- Rapid biological surveys are a well known way to establish the richness of an ecosystem and advocate for their conservation.
- A corps of scientists and conservationists has used such surveys to prove that the rush to build thousands of new hydroelectric dams in southern Europe threatens to drown a rich heritage, with impressive results.
- A proposal to dam the last free-flowing river in Europe (the Vjosa) was halted on the basis of one such survey, in addition to much conventional activism, and the group has since turned its focus to other threatened rivers in the region.
- “It might be the highest density of trout species on Earth,” podcast guest Ulrich Eichelmann says of these rivers, which also host a wealth of bugs, bats, birds and beauty–plus a deep cultural heritage.
“It might be the highest density of trout species on Earth,” says podcast guest Ulrich Eichelmann of Balkan countries’ riverine legacy, which has become threatened by a tsunami of hydroelectric dam proposals in recent years: 2,796 mostly small hydropower plants are proposed to be built in the next few years, his organization Riverwatch estimates.
So Riverwatch partnered with EuroNatr to launch Scientists for Balkan Rivers, a corps of researchers from around Europe that rapidly assesses the biological diversity at stake – from mollusks to mammals, bugs and birds – if the European continent’s last free-flowing rivers disappear under reservoirs.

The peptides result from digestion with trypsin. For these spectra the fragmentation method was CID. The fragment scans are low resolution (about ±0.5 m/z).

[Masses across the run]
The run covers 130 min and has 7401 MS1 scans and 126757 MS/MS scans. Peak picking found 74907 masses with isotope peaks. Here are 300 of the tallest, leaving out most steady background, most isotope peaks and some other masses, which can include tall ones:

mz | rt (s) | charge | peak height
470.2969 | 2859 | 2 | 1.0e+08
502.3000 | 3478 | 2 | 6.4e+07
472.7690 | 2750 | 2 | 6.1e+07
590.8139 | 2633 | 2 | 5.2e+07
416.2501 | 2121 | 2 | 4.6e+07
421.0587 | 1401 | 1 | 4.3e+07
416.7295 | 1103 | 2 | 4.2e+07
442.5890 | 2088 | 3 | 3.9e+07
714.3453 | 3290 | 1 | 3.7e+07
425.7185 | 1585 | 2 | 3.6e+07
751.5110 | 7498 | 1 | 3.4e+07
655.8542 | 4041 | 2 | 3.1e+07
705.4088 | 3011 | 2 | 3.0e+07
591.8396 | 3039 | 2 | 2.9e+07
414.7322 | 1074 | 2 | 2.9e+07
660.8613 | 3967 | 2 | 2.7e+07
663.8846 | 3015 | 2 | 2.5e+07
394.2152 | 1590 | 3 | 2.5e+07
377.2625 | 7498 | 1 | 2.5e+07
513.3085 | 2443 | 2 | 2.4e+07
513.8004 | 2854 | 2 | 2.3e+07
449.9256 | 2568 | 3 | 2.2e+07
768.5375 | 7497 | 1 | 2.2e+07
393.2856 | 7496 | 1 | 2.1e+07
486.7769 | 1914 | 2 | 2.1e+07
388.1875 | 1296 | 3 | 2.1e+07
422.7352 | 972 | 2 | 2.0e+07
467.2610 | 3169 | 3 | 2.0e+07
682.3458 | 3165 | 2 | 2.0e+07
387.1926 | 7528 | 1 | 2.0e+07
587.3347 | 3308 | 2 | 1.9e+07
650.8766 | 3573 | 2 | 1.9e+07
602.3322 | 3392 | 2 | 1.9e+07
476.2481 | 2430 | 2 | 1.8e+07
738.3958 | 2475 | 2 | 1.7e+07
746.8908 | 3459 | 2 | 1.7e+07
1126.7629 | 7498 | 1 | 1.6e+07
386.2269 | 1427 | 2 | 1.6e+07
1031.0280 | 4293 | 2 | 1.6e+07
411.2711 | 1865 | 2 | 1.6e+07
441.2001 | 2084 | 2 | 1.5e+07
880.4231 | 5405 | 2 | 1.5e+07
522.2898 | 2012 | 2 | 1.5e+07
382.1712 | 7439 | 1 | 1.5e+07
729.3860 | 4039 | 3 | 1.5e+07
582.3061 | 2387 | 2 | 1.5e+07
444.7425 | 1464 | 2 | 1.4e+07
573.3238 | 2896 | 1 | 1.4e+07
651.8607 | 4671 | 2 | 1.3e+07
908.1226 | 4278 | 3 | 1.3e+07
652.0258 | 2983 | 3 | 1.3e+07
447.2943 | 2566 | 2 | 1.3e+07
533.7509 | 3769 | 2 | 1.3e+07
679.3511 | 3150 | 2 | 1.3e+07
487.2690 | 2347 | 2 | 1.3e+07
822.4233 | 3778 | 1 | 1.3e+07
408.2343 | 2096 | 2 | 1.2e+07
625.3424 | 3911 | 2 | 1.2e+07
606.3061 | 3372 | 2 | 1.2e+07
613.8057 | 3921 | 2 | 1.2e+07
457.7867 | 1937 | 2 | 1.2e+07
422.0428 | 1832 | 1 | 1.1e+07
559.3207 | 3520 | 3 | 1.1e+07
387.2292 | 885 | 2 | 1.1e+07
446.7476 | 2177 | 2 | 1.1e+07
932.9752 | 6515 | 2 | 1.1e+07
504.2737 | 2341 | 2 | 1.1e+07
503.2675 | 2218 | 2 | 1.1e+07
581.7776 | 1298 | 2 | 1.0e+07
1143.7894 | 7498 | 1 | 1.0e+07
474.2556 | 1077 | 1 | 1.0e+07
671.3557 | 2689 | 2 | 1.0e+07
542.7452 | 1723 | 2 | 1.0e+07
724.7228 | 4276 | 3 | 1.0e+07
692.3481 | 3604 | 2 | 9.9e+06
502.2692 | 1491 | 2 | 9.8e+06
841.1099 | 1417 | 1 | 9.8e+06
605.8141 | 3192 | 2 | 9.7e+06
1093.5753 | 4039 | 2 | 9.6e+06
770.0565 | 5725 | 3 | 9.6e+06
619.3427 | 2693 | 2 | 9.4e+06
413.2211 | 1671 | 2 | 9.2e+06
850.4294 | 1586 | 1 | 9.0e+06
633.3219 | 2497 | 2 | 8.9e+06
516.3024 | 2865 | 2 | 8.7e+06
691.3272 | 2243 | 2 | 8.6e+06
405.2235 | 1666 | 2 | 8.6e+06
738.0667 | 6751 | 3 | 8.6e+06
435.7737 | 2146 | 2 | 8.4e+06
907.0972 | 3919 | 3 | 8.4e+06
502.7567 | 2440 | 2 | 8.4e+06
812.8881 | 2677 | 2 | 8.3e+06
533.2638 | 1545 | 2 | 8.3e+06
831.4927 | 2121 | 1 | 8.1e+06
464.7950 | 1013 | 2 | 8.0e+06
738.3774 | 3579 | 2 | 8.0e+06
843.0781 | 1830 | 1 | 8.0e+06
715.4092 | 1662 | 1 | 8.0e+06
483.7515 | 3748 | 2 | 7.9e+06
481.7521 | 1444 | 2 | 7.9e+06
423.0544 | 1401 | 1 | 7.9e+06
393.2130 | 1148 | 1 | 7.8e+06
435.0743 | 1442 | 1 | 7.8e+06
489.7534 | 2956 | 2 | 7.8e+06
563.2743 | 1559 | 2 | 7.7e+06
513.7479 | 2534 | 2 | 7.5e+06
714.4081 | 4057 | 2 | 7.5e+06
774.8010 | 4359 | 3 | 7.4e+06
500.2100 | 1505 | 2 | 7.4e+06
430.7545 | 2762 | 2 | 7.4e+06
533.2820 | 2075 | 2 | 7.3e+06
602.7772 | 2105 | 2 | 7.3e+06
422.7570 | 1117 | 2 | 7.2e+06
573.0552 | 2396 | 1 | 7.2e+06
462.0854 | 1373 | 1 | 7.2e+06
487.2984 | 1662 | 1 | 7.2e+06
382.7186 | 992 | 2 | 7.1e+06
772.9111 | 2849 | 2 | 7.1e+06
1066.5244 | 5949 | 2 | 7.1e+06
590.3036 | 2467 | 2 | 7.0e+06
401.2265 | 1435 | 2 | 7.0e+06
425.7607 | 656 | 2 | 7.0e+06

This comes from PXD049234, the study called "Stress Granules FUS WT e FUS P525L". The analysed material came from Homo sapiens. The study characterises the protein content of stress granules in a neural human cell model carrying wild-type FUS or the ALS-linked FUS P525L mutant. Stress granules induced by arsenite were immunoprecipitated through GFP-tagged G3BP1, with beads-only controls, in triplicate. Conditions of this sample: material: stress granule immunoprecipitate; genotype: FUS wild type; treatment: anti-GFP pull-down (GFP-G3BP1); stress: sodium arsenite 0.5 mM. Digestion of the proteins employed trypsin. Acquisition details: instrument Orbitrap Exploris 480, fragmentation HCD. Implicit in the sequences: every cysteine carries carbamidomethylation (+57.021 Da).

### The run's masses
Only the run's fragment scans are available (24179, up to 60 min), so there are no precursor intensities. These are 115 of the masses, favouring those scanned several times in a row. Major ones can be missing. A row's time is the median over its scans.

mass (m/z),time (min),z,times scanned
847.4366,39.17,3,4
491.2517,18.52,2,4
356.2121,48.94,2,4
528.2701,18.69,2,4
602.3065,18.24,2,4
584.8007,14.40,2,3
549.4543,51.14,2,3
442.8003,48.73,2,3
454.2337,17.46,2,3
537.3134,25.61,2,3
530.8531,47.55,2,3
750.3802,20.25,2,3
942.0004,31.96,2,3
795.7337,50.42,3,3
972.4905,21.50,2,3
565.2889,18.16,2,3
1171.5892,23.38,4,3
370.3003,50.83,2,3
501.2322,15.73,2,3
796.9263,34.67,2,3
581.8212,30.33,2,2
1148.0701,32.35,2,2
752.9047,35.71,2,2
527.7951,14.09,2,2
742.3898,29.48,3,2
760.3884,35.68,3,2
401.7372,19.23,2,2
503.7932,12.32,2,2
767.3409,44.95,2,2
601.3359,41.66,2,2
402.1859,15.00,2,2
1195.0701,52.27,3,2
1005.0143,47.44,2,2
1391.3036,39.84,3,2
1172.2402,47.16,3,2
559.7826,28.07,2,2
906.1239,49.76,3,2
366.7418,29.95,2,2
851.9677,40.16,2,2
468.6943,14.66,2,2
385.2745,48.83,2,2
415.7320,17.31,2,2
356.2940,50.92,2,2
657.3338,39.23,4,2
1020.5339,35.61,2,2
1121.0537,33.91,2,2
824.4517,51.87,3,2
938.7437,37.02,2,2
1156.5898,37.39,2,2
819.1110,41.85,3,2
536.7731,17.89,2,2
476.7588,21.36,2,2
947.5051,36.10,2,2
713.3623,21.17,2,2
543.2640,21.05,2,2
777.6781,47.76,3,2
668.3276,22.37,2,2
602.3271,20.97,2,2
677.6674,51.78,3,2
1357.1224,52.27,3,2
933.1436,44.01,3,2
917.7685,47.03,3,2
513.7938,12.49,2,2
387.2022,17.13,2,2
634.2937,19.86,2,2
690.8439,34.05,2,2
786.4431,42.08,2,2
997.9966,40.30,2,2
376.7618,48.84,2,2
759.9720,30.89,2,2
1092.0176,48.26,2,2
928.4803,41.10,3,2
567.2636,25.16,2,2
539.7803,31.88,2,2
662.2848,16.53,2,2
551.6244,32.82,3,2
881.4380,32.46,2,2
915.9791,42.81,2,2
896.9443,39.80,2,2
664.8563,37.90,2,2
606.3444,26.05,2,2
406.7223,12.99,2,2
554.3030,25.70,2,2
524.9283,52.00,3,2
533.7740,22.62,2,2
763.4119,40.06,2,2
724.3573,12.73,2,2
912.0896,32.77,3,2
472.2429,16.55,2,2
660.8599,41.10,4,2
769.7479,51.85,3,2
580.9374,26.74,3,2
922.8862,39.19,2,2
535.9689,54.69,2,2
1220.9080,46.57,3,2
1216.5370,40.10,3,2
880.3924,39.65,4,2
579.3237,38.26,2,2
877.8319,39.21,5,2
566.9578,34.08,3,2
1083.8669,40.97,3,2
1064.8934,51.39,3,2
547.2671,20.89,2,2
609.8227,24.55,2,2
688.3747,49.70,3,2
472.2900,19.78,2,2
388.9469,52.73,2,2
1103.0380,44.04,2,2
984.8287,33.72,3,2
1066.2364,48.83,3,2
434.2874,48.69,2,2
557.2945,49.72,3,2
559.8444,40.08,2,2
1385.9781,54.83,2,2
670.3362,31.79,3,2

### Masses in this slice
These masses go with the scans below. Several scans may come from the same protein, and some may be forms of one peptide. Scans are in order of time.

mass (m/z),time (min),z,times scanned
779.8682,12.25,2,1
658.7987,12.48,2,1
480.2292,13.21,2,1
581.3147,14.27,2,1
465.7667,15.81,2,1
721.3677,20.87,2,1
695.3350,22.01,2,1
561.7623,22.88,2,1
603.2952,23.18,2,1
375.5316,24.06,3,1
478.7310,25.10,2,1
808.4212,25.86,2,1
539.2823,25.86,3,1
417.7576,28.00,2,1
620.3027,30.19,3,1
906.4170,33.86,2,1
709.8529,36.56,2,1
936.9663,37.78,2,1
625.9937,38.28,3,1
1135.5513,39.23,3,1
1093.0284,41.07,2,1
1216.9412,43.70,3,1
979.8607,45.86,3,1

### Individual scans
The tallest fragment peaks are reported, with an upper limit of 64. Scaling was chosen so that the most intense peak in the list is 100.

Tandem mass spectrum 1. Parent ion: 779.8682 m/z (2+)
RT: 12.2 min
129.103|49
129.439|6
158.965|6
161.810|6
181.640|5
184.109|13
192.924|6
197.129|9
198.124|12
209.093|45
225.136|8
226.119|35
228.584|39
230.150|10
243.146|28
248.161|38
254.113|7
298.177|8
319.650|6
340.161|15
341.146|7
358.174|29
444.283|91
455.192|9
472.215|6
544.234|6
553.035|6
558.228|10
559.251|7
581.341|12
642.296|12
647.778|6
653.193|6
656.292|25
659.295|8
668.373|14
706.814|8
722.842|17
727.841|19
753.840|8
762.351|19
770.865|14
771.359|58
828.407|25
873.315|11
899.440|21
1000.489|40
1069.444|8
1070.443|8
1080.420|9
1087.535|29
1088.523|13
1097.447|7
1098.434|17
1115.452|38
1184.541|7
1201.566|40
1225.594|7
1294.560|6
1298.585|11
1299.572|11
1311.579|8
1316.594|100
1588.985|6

They’ve documented great biological richness and also identified species new to science, a heritage which looks likely to protect these rivers from flow-altering energy projects.
Click the play button to listen here:
Ulrich Eichelmann is an ecologist and conservationist who has spent the past three decades working to protect and restore Europe’s rivers. Eichelmann is the founder and CEO of Austria-based NGO Riverwatch, as well as the coordinator of the Save the Blue Heart of Europe campaign, an initiative that aims to better understand the impressive variety of life that depends on the rivers of the Balkan Peninsula, and to protect those rivers from being dammed.
Save the Blue Heart of Europe has managed multiple science weeks so far, the most recent of which was this summer on the Neretva River in Bosnia-Herzegovina, and the most successful of which on the Vjosa River in Albania factored into a successful campaign to have the site of a massive dam proposal declared as a national park, instead.
Eichelmann shares his thoughts on these efforts and why, as he says, the work is so important from many angles:
“Beside all the facts about biodiversity, hydropower, and megawatt hours, it’s a story about beauty.”
Europe already has more than a million barriers like dams on rivers, with 23,000 of them registered as hydroelectric units, Eichelmann says, but with climate change-induced drought threatening to diminish their capabilities, momentum for the campaign to keep these Balkan rivers flowing freely has increased.
Eichelmann was featured extensively in a documentary film “Blue Heart: The Fight for Europe’s Last Wild Rivers” produced by outdoor gear company Patagonia, view it here.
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